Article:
Momos move into Pittsford
To gloriously misquote an icon: Gimme gimme momo; photos by Tomas Flint
3349 Monroe Ave. Pittsford Plaza
Nepalese cuisine may seem puzzling—momos (dumplings) and chow mein sid
e by side with biryani and dhal (lentils)? The diversity of the food comes from its geographic location and ethnic diversity. Located between India and Tibet, it is no surprise that Nepal’s neighbors’ influence is clear in some of its most iconic dishes.
Located in a plaza known for fancy steakhouses, tome-like menus of cheesecakes, et cetera, and fast-casual faux Mexican, it would be easy to miss or skip Rosie’s Nepalese & Indian Restaurant. This is what we call “a mistake” in the business (the business of eating delicious food, obviously).
The most well-known Nepalese dish is the crowd-pleasing momo. It looks similar to dumplings you have had dozens of times at Chinese restaurants, but when you bite in, the flavor is unquestionably different. Delicately wrapped, the inside is filled with chicken or vegetables seasoned with cumin, coriander, and other spices you have encountered in Indian food. The dipping sauce is a red chutney with chilis, garlic, and a hint of soy sauce. You can order these steamed (my recommendation), fried, sauteed in a sweet chili-tomato gravy, or grilled, tandoor-style.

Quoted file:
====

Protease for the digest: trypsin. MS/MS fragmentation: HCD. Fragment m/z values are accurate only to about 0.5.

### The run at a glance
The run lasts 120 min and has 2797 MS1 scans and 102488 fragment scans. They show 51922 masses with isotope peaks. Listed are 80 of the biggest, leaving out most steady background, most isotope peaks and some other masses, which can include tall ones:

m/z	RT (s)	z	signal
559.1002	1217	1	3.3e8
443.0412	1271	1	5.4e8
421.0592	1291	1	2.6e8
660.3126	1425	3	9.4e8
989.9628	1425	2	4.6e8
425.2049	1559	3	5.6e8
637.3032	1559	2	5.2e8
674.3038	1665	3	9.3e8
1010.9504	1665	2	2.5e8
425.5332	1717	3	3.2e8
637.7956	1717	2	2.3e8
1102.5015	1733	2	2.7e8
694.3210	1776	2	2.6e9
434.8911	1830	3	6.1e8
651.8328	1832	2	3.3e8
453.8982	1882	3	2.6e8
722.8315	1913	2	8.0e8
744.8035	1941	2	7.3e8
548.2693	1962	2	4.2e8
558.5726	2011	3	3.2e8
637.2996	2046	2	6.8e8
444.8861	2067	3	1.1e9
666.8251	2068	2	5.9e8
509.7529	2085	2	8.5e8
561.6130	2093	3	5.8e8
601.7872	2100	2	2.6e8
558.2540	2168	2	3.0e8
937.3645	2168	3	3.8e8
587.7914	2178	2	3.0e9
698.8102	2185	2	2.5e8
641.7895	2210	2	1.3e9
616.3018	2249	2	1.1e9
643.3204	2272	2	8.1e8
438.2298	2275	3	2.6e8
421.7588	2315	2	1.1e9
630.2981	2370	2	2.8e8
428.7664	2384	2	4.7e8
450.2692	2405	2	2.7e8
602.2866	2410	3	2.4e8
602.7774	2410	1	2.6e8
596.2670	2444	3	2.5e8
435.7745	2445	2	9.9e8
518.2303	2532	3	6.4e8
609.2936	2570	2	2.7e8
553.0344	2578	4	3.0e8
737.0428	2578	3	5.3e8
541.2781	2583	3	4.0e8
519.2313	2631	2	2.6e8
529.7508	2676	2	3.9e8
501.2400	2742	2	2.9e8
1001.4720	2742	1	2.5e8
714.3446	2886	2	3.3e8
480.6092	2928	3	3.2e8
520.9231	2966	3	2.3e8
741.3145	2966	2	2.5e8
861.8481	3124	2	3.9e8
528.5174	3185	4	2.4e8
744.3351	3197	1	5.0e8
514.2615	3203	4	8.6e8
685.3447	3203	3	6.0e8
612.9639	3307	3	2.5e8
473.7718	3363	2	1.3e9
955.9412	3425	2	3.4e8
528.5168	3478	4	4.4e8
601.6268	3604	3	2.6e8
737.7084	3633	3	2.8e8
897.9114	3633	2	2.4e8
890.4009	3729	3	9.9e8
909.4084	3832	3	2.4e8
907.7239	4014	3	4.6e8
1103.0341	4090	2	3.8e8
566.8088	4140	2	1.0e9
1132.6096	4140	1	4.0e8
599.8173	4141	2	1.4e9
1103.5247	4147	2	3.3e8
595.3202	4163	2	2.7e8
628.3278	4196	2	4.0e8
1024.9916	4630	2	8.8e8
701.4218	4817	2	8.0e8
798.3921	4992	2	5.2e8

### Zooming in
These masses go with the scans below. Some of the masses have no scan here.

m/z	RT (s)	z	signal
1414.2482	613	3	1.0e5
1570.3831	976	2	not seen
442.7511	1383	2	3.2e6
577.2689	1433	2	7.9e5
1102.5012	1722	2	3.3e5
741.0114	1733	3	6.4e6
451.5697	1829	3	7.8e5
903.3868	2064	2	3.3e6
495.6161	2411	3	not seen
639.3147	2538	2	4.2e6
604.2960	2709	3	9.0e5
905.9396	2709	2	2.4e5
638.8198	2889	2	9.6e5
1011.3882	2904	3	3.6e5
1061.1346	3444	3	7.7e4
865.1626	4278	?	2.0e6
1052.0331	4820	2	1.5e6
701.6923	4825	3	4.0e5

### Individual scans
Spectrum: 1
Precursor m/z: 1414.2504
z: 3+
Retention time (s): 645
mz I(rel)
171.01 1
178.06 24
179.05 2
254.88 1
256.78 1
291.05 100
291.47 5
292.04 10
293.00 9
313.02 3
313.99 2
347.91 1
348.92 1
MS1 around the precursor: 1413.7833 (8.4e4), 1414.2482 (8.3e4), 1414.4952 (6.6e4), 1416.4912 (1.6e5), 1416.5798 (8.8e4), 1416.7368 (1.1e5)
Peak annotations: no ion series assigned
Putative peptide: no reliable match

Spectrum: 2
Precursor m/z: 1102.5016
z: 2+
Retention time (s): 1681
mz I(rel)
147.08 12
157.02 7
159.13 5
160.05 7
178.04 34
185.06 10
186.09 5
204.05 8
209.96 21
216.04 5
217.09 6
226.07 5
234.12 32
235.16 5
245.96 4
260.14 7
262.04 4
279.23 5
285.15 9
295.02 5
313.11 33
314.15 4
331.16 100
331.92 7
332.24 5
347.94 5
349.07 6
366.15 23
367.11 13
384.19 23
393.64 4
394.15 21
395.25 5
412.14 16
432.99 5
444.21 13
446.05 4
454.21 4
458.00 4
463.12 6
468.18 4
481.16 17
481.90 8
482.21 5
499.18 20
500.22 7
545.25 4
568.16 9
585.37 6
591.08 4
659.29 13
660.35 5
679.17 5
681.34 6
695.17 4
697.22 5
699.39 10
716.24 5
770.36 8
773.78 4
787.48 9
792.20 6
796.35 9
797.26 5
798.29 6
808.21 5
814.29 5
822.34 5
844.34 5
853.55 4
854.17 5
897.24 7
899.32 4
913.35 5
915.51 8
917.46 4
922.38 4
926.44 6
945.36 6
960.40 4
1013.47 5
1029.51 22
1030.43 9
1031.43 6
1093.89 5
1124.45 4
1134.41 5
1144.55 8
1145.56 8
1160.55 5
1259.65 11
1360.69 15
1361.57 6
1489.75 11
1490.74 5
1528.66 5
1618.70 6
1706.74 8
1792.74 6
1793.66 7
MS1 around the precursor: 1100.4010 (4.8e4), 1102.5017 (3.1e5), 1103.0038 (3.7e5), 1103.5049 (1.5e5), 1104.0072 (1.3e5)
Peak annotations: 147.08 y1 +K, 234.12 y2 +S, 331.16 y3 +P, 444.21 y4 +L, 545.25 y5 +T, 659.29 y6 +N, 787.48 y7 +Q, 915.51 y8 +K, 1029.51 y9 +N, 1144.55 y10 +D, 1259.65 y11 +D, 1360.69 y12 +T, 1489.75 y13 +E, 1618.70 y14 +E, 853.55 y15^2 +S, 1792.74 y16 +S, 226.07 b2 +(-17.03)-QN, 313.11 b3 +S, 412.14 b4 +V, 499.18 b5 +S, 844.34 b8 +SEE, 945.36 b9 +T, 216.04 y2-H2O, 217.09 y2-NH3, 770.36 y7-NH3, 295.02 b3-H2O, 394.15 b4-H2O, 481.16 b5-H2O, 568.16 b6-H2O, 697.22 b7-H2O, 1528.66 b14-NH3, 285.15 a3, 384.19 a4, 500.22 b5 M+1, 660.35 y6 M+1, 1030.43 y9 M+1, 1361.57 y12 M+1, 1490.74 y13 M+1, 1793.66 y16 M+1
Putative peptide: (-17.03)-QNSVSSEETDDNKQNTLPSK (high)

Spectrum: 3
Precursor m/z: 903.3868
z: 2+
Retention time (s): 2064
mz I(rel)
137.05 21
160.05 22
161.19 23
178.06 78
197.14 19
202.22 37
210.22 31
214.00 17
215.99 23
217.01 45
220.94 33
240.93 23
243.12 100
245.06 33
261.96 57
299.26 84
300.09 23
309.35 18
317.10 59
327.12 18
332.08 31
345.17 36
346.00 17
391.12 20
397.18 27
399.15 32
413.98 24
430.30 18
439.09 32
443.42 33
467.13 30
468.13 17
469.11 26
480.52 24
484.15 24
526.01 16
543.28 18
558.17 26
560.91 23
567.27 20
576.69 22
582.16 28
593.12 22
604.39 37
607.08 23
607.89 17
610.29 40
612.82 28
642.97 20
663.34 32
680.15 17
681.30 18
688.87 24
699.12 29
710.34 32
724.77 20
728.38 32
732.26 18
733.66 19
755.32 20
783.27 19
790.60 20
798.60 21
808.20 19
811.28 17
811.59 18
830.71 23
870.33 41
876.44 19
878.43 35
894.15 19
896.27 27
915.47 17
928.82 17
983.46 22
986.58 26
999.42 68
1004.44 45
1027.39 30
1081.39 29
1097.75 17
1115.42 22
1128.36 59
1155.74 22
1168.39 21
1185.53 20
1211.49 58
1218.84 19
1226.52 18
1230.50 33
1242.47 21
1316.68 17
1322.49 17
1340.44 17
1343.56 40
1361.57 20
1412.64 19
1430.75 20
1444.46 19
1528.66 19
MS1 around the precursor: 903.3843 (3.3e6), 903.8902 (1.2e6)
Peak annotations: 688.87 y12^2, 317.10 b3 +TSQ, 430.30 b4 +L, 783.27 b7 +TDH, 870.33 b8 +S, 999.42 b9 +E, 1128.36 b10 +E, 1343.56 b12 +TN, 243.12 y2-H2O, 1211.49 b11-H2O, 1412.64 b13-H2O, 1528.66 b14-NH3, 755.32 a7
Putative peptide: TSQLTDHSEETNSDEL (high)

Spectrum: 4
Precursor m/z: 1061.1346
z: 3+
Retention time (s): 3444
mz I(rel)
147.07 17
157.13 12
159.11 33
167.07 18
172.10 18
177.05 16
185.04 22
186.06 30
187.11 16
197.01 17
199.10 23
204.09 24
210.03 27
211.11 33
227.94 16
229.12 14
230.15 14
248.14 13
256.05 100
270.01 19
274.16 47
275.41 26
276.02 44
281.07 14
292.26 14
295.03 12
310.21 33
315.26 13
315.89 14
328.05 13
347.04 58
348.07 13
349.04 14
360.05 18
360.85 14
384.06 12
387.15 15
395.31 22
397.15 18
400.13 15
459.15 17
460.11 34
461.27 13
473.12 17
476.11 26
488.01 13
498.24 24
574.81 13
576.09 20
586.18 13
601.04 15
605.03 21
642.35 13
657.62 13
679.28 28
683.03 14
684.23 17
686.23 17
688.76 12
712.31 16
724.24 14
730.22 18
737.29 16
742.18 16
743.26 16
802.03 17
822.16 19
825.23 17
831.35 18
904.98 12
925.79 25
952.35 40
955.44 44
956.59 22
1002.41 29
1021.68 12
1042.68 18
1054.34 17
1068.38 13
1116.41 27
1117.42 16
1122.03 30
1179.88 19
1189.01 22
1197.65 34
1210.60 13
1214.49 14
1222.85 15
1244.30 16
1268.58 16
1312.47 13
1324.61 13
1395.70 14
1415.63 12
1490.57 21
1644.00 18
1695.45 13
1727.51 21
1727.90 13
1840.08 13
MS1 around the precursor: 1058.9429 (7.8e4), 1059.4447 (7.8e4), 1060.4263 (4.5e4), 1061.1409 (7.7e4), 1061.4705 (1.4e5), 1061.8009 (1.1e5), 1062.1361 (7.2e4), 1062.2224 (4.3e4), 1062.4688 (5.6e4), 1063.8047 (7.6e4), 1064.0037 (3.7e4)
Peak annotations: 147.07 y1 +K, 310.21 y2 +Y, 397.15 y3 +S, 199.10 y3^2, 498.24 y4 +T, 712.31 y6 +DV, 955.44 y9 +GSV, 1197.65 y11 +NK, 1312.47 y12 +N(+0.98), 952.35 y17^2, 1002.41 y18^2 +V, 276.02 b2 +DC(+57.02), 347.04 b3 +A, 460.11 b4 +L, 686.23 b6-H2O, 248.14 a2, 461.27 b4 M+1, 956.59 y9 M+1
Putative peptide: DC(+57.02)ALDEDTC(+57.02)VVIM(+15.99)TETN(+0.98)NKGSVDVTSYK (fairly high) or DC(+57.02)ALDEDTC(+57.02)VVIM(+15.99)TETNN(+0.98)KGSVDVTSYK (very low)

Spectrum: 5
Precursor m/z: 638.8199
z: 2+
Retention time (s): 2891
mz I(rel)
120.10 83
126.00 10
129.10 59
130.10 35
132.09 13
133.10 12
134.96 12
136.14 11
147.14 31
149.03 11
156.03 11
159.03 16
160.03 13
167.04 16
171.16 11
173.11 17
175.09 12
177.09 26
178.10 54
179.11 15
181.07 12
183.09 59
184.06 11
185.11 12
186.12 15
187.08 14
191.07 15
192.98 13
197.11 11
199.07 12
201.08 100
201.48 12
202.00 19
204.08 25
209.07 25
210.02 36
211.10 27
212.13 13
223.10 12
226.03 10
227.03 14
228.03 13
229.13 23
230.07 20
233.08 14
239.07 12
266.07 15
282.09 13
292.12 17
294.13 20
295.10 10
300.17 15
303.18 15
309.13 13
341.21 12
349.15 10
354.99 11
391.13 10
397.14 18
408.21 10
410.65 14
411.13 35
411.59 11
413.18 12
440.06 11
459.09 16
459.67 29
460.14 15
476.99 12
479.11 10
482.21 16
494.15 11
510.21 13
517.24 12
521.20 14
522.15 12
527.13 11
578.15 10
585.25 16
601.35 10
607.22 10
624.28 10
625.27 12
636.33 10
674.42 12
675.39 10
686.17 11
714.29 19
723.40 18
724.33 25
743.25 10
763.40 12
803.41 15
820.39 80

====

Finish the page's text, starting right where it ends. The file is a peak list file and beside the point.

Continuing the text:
The chow mein again looks very familiar but is much milder than you may expect.
Thin noodles stir fried with crunchy vegetables like cabbage and carrots, the dish tastes slightly gingery and sweet. The mild savory notes in this noodle dish make it very approachable for your fellow diners who are stepping into Nepali cuisine…gingerly.
If you are looking for something saucy, try the chicken lababdar. Pieces of chicken breast are cooked in a tomato onion gravy that has a distinct combination of spices that walk the line between spiced and spicy very well. Paired with their house made garlic naan, I have added this satisfying combo to my list of comfort dishes.
Perhaps you want others to be envious—like when your fajitas arrive sizzling and steaming when the rest eat their sadly silent burritos. Rosie has several sizzlers. The chicken mirch tikka will fill the air with the scent of mint, chili, and spices as it sizzles its way to you. They also offer shrimp, salmon, lamb, and vegetable sizzlers.
Rosie also offers Indo-Chinese dishes. The gobi manchurian (fried cauliflower florets tossed in a soy-chili sauce) is salty, sweet, a little spicy, and the most fulfilling way to eat a vegetable. Chicken 65 (fried chunks of chicken dressed in several piquant spices) is a medium-spicy way to get in your protein for the day. If you put these two dishes together, it may count as a salad!*
*I am definitely not a nutritionist.
Dear chicken makhani fan club: Have no fear. You can most definitely find it at Rosie. It is less rich and more savory, which I am a fan of. They have other classic north Indian dishes like tandoori chicken, chicken tikka masala, etc.
Rosie Nepalese & Indian Restaurant offers a casual culinary journey through Nepal and northern India. Grab a friend or twelve and order the whole menu—it is basically a short story compared to the cheesecake opus nearby!